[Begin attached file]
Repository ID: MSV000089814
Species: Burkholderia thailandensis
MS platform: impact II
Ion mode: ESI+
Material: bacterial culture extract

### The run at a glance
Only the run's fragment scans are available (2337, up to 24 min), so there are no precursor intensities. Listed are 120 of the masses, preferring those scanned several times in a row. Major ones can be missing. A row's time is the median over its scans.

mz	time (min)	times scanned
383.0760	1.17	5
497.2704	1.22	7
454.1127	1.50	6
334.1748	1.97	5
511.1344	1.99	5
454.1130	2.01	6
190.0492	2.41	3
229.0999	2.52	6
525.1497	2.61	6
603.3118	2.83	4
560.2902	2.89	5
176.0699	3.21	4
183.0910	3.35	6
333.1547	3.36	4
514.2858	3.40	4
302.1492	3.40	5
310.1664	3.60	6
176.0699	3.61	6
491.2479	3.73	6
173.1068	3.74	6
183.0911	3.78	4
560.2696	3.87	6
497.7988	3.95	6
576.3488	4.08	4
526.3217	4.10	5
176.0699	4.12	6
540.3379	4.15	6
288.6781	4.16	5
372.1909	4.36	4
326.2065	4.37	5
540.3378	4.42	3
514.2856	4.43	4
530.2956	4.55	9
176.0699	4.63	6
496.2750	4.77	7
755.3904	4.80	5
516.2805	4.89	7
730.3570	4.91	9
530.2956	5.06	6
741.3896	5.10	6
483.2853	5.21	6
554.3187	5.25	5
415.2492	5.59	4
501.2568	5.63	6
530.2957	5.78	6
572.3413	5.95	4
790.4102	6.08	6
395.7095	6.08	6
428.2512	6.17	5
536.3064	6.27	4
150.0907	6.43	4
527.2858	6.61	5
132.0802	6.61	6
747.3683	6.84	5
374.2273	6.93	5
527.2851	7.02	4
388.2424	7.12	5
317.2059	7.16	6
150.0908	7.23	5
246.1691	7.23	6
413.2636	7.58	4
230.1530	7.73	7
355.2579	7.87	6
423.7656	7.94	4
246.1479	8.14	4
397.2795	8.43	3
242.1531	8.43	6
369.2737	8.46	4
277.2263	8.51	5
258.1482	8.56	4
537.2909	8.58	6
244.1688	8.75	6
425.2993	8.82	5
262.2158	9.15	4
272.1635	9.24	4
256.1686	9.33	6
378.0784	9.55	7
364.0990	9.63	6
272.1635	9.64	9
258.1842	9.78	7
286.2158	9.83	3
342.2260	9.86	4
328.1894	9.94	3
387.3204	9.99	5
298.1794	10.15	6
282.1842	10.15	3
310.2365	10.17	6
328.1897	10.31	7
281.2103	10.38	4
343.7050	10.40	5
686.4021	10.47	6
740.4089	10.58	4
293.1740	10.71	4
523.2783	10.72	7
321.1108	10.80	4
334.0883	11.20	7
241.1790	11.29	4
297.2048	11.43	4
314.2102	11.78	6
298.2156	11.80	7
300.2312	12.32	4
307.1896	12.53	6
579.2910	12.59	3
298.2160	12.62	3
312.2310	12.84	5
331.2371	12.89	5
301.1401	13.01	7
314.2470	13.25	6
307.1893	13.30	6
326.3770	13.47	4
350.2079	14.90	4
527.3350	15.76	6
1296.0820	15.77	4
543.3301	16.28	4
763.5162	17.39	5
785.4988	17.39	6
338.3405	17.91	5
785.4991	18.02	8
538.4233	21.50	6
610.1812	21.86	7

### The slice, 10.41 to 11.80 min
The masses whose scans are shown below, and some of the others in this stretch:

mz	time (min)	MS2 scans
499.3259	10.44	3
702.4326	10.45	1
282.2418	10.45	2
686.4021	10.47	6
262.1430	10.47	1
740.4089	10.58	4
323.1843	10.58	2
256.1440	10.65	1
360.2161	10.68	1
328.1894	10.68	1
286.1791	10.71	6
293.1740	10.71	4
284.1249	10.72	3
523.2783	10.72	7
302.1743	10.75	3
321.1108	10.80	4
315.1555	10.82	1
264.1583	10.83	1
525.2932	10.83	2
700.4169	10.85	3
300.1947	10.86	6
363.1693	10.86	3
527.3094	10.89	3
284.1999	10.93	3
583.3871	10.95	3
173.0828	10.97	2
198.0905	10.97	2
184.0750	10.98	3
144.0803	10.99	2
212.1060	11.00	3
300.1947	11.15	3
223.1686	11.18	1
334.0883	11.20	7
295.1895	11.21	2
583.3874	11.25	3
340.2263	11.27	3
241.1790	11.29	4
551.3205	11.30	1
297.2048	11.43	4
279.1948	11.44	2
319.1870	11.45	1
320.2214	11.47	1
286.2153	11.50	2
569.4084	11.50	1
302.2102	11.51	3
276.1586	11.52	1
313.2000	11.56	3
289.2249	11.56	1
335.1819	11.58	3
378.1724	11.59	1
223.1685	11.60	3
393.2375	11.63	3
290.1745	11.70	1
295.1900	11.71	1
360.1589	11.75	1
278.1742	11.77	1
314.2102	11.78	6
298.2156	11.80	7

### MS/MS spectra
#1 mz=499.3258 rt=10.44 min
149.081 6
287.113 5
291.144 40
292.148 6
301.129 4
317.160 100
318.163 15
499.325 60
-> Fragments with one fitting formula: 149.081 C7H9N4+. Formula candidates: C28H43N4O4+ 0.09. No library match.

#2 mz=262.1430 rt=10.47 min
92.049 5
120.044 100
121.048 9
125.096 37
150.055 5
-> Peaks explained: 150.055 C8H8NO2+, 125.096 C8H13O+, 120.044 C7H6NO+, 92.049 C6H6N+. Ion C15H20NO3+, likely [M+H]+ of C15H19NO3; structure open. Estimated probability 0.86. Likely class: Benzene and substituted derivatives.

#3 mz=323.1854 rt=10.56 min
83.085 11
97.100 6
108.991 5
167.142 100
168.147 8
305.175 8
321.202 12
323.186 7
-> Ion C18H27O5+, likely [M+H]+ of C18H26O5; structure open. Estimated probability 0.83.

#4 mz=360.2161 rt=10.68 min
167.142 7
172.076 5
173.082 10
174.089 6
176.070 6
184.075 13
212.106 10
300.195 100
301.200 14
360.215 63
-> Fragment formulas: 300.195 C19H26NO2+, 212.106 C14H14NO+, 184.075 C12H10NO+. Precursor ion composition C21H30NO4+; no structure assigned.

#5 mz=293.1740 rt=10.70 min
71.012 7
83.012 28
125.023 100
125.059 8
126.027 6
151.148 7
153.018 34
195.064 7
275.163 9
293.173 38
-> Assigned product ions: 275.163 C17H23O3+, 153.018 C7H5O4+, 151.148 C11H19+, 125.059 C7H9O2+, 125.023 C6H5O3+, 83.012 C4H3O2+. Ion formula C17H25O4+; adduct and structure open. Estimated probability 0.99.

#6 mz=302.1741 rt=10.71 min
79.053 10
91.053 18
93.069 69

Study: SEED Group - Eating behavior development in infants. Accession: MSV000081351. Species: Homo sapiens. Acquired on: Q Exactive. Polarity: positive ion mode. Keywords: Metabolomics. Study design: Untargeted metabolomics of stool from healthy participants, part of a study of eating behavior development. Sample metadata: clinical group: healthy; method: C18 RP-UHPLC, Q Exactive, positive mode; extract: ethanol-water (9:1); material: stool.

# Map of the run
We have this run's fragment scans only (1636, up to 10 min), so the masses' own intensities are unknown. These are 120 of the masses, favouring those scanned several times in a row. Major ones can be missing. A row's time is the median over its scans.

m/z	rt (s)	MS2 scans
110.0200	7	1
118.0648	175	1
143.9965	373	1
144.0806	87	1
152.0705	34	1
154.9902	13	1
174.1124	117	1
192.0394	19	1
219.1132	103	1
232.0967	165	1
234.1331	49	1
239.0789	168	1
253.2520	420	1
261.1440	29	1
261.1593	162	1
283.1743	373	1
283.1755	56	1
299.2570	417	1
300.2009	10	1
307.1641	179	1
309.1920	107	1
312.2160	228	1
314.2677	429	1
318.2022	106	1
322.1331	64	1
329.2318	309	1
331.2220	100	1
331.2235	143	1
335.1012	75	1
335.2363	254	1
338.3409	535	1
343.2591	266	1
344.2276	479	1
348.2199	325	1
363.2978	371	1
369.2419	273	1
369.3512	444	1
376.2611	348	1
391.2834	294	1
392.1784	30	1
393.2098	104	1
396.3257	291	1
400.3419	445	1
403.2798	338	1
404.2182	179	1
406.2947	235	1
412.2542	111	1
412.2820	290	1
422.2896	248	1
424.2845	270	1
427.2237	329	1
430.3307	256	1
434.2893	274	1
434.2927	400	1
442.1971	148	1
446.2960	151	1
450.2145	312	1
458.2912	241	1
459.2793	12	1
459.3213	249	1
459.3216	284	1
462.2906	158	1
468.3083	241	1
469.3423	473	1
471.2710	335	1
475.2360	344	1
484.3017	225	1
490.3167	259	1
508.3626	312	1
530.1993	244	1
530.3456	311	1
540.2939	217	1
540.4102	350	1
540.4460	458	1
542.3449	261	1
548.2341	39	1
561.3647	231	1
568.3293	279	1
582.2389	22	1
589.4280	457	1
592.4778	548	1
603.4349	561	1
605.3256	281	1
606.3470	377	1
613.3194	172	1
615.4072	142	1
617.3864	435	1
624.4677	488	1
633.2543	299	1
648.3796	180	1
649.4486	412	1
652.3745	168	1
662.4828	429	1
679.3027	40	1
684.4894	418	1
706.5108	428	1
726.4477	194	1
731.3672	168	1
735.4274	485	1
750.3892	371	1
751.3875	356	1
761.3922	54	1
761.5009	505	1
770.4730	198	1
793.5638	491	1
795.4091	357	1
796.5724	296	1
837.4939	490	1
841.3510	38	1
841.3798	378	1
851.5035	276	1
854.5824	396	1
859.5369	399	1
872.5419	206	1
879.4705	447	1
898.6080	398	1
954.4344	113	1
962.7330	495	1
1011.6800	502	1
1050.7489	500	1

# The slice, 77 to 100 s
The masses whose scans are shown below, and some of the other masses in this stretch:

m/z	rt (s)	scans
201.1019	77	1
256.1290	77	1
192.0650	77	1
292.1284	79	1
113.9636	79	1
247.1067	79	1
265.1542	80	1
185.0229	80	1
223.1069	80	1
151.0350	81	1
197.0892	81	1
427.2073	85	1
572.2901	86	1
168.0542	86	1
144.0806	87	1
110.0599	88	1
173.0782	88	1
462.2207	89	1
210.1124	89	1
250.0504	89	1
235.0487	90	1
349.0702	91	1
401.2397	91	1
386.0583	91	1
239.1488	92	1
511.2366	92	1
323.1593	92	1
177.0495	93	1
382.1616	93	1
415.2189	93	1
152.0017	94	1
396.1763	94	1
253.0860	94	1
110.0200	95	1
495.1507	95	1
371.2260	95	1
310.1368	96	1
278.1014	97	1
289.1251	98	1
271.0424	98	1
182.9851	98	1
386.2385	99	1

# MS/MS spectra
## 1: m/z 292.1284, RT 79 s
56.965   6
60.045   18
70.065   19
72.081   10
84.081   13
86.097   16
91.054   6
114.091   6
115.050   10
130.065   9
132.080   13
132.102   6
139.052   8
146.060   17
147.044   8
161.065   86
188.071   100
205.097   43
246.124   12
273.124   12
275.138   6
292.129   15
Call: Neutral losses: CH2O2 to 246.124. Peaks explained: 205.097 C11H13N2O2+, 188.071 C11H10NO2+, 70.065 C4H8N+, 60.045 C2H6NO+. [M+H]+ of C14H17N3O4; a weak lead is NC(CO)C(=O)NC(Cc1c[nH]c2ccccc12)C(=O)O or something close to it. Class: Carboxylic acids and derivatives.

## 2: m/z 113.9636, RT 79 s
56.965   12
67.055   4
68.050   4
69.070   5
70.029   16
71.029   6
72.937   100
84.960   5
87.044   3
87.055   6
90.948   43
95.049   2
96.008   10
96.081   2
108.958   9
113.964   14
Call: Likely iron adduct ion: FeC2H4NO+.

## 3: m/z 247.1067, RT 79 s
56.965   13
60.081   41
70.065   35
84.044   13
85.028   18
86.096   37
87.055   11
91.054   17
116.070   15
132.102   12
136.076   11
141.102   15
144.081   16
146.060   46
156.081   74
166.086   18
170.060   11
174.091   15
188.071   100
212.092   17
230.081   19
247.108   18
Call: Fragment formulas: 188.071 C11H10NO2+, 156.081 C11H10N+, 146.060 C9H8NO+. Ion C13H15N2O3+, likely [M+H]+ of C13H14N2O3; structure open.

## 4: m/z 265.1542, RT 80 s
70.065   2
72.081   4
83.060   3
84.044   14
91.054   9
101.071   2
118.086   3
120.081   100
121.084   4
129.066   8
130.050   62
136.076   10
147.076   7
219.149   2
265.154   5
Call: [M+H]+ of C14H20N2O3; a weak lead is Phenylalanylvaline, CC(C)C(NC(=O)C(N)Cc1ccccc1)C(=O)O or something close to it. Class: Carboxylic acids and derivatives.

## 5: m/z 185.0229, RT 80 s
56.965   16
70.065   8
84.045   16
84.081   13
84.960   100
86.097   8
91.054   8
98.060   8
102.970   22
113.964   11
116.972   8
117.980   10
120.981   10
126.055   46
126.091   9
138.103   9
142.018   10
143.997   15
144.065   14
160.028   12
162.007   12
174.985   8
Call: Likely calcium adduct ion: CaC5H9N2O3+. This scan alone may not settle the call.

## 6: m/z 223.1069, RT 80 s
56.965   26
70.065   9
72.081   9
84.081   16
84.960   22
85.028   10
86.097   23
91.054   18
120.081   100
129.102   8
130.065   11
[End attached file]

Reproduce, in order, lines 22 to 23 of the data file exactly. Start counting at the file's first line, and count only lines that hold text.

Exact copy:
333.1547	3.36	4
514.2858	3.40	4